Some are quite willing to agree that strict obedience was required under the law of Moses, but since we live under grace through Christ, they aver that we do not have to be so careful about the “details” of what Christ teaches. Some even argue that we are not under any spiritual law at all since the death of Christ. Others believe that if one is sincere God will accept his service, regardless of how much it may conflict with God’s revealed will. However, they did not learn this from the New Testament. Saul of Tarsus was undoubtedly sincere when he was persecuting the church (Acts 23:1), but this did not cause God to ignore his behavior. Cornelius was a deeply sincere religious man, but he still had to obey the commands of Christ in order to be saved (Acts 10:1–2, 7, 33, 47–48; 11:14).
Hebrews 10:28–29 powerfully refutes this idea that we do not have to keep the “letter” of the law as long as we keep the “spirit” of the law (as liberals like to put it):
He that despised Moses' law died without mercy under two or three witnesses: Of how much sorer punishment, suppose ye, shall he be thought worthy, who hath trodden under foot the Son of God, and hath counted the blood of the covenant, wherewith he was sanctified, an unholy thing, and hath done despite unto the Spirit of grace?
The argument is that if God was so exacting under the old, inferior law, how much more exacting He is under the new, superior law. A similar argument had already been made in Hebrews 2:2-3:
For if the word spoken by angels was stedfast, and every transgression and disobedience received a just recompence of reward; How shall we escape, if we neglect so great salvation; which at the first began to be spoken by the Lord, and was confirmed unto us by them that heard him.
This passage uses an emphatic style of expression to make the point that we cannot escape God’s wrath if we think we can transgress and disobey God’s law for us under Christ. Among the many rebukes Jesus delivered against the Pharisees for their hypocrisy was that they tithed mint, anise, and cumin and neglected justice, mercy, and faith. However, He did not say that they could ignore the relatively small matter of tithing their herbs: “… [T]hese [justice, mercy, faith] ought ye to have done, and not to leave the other [tithing their herbs] undone” (Mat. 23:23b). We do not have the choice of following the right form or having the right motive in our service to God. We must have both; form is just as essential as motive.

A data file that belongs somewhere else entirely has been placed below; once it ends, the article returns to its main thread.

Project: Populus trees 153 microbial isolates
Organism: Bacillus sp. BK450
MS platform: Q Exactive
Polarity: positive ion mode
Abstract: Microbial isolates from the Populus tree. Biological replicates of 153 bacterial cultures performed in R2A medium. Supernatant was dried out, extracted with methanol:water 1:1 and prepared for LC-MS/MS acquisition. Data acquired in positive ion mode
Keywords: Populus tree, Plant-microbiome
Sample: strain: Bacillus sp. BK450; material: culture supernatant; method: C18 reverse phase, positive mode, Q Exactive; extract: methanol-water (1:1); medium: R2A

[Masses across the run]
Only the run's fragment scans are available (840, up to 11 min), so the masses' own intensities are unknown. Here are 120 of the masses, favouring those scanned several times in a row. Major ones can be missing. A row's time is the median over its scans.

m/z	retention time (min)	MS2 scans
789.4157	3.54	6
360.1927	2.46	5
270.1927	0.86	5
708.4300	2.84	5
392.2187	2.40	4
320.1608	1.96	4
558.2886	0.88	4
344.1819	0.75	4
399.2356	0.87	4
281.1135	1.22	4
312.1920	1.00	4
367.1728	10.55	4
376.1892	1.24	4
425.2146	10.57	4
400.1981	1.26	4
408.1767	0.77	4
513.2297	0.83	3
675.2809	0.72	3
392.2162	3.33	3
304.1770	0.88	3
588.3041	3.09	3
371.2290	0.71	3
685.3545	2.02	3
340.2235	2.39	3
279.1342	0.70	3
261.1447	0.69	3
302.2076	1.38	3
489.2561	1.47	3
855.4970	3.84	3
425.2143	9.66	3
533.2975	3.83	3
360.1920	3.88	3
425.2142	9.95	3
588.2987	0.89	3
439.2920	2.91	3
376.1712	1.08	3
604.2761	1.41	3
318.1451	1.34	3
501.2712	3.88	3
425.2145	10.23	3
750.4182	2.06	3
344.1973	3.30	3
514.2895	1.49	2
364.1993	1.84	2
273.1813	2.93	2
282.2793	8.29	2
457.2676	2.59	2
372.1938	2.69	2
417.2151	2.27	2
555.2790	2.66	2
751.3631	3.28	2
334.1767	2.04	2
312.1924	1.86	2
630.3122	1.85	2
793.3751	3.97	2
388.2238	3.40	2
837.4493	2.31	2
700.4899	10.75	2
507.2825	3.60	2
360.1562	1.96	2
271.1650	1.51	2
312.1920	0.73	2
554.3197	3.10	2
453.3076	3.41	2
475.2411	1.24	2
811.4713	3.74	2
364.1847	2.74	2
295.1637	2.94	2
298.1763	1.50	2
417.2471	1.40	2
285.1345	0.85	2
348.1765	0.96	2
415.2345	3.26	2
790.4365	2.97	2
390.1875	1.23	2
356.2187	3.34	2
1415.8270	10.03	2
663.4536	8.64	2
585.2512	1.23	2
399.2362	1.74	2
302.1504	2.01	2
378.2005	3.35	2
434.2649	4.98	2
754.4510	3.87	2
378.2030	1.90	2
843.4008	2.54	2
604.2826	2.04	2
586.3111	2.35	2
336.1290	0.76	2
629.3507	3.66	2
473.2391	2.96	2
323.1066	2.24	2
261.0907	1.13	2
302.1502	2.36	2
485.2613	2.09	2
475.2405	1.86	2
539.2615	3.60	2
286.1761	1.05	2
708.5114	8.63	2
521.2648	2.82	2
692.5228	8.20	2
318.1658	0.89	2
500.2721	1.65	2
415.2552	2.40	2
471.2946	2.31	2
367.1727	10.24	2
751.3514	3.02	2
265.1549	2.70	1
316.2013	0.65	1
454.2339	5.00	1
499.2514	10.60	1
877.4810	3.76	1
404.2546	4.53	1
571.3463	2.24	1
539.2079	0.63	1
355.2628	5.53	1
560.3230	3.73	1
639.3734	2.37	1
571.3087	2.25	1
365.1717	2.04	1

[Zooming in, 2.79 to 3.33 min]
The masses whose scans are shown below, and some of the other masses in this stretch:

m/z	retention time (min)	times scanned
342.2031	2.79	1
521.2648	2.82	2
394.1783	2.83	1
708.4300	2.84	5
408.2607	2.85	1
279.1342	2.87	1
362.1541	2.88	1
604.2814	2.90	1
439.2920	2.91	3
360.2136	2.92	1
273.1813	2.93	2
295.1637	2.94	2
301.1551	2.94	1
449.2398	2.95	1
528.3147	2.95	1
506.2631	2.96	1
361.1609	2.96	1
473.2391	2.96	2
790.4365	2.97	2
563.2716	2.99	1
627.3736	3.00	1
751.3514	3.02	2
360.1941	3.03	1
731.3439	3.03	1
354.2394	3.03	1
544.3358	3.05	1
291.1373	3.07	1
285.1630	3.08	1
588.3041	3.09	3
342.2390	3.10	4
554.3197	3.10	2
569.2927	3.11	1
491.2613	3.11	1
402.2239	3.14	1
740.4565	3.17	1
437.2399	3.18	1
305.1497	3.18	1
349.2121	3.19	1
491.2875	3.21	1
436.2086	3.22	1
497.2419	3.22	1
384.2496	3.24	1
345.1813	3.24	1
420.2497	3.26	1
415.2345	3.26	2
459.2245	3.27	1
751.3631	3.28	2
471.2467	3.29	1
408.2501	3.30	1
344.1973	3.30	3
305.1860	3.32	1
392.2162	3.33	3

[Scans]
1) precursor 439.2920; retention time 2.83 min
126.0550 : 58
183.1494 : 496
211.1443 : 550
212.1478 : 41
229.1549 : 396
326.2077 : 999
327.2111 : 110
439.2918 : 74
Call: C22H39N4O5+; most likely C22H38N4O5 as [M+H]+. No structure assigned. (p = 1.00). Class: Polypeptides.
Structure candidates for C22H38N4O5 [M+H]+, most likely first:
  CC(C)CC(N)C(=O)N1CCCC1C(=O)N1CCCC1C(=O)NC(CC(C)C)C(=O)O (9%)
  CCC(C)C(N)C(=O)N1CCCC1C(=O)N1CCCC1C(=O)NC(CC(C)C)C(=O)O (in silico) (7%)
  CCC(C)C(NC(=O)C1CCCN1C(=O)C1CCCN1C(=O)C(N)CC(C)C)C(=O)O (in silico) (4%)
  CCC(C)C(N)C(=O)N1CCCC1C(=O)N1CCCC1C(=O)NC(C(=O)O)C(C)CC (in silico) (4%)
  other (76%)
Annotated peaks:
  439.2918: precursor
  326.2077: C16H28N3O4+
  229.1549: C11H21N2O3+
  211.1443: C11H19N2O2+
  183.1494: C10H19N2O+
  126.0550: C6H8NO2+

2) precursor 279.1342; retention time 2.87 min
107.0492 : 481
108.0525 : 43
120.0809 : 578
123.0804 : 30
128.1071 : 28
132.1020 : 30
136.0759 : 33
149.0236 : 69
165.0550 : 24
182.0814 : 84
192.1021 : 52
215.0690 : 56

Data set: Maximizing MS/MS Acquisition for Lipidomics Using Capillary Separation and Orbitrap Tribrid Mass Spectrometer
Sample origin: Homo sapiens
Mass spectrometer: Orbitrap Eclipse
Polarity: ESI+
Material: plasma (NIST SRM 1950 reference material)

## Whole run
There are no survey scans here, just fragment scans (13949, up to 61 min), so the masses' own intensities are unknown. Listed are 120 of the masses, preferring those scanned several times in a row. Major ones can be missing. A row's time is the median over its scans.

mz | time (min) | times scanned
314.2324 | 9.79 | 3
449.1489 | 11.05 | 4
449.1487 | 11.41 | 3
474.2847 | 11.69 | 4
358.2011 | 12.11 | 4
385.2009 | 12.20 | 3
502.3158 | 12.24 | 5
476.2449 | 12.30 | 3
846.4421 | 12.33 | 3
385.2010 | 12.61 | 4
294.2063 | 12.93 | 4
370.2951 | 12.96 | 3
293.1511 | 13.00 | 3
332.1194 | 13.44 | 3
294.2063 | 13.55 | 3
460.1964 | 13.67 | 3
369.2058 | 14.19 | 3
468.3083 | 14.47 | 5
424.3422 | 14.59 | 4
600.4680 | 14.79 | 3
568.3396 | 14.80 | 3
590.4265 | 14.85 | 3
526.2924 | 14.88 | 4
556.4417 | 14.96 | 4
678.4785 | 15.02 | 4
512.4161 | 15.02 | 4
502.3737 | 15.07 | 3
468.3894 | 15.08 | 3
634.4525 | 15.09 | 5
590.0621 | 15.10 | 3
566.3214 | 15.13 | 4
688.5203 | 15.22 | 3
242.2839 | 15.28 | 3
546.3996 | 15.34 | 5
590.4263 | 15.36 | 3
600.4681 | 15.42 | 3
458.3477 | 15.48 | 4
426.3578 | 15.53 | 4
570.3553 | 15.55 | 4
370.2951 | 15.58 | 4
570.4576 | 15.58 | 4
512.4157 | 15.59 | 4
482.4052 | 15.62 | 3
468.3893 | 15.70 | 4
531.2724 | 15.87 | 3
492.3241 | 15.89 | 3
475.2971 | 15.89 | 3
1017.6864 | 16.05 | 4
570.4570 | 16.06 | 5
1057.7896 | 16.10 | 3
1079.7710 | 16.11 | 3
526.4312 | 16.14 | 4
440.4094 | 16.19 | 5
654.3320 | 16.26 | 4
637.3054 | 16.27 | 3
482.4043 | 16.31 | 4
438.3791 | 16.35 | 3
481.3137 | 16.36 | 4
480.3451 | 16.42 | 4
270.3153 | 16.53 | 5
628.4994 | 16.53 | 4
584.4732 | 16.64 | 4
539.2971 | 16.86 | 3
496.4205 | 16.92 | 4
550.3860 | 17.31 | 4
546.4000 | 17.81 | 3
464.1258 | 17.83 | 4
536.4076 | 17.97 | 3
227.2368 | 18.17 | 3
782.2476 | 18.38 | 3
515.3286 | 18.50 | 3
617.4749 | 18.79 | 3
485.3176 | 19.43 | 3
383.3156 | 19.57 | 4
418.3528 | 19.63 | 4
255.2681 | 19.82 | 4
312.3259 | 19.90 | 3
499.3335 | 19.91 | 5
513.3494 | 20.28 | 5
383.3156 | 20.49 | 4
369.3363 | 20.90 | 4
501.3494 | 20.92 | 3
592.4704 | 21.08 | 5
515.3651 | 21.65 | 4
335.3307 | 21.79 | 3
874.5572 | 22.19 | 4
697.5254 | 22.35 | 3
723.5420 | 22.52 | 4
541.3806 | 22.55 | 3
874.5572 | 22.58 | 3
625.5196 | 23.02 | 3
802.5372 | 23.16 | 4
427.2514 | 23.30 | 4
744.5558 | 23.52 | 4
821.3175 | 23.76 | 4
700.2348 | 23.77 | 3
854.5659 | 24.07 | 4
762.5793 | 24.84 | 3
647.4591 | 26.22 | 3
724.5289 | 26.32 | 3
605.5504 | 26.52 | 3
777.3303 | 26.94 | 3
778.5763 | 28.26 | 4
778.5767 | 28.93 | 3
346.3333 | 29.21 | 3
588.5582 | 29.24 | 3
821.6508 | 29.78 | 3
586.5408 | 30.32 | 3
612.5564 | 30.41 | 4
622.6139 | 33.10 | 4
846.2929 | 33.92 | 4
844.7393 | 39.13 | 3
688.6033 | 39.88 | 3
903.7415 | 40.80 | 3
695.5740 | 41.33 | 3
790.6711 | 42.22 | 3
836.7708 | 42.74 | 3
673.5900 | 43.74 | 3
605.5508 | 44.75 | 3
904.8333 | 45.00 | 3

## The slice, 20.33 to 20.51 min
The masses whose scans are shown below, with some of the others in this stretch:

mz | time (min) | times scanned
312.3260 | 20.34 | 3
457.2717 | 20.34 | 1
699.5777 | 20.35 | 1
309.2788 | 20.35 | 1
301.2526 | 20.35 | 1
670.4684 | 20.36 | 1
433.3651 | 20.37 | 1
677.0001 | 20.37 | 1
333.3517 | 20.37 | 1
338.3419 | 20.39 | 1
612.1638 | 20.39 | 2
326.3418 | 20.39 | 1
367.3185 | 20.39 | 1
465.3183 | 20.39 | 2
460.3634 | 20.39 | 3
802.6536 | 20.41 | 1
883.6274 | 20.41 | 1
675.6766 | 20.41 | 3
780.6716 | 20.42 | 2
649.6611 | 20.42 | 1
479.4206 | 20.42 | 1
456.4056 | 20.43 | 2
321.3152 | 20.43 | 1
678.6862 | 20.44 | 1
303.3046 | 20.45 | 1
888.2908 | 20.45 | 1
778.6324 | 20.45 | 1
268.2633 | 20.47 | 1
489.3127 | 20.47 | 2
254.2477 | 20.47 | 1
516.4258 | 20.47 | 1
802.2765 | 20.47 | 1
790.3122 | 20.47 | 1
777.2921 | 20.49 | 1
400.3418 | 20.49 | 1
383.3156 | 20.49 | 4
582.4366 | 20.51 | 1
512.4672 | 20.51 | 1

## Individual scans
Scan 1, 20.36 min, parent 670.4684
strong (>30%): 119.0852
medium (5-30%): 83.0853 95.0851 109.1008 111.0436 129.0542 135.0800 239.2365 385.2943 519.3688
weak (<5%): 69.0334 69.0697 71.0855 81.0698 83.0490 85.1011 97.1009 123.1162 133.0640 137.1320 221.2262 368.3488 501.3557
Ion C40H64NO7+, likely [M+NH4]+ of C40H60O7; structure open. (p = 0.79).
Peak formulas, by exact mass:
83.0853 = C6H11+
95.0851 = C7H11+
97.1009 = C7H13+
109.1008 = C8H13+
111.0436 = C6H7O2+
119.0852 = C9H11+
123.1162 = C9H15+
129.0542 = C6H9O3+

“Selective” Obedience Is Not Obedience at All
There is an old story of a father in the early days of our nation who received a land grant on the frontier. Before moving his wife and young children there, he sent a grown son to begin developing the land. Having earlier examined the property, the father charted for the son just exactly where he wanted the well dug, the house built, and the barn located. At last, the son sent for the rest of the family. Upon arriving, the father saw that his son had dug the well and built the house just where he had specified. However, he also discovered that his son, disagreeing with him about the location of the barn, had built it in a different place, instead. At first glance one might think that the son was at least two-thirds obedient to his father, but upon closer examination we must conclude that he was not obedient at all. The fact of the matter is that, instead of obeying his father in the location of the well and the house, the son just happened to agree with his father concerning them. Had he disagreed about their location he would have changed them, too. There is no such thing as one’s being “two-thirds obedient.” One is either obedient or disobedient. “Selective” obedience is shown to be no obedience at all.
King Saul was an advocate of this philosophy. He was told to utterly destroy all of the Amalekites and their possessions, but he chose to exempt King Agag and the choicest flocks and herds. From Samuel’s rebuke of him it is clear that in the eyes of God he had not obeyed at all. The rich young ruler who came to Christ was willing to obey what Christ told him (“keep the commandments”) as long as he agreed with them and they demanded no sacrifice. However, when the Lord told him to do something with which he disagreed (give all that he had to the poor and follow Christ), he was unwilling to do so (Mat. 19:16–22). The act of offering sacrifices was no challenge to Abraham. The test of obedience came when God said, “Take now thy son, thine only son Isaac, whom thou lovest, and get thee into the land of Moriah; and offer him there for a burnt offering…” (Gen. 22:2). Abraham’s faith was demonstrated in the fact that he was not selective in his obedience (Jam. 2:21).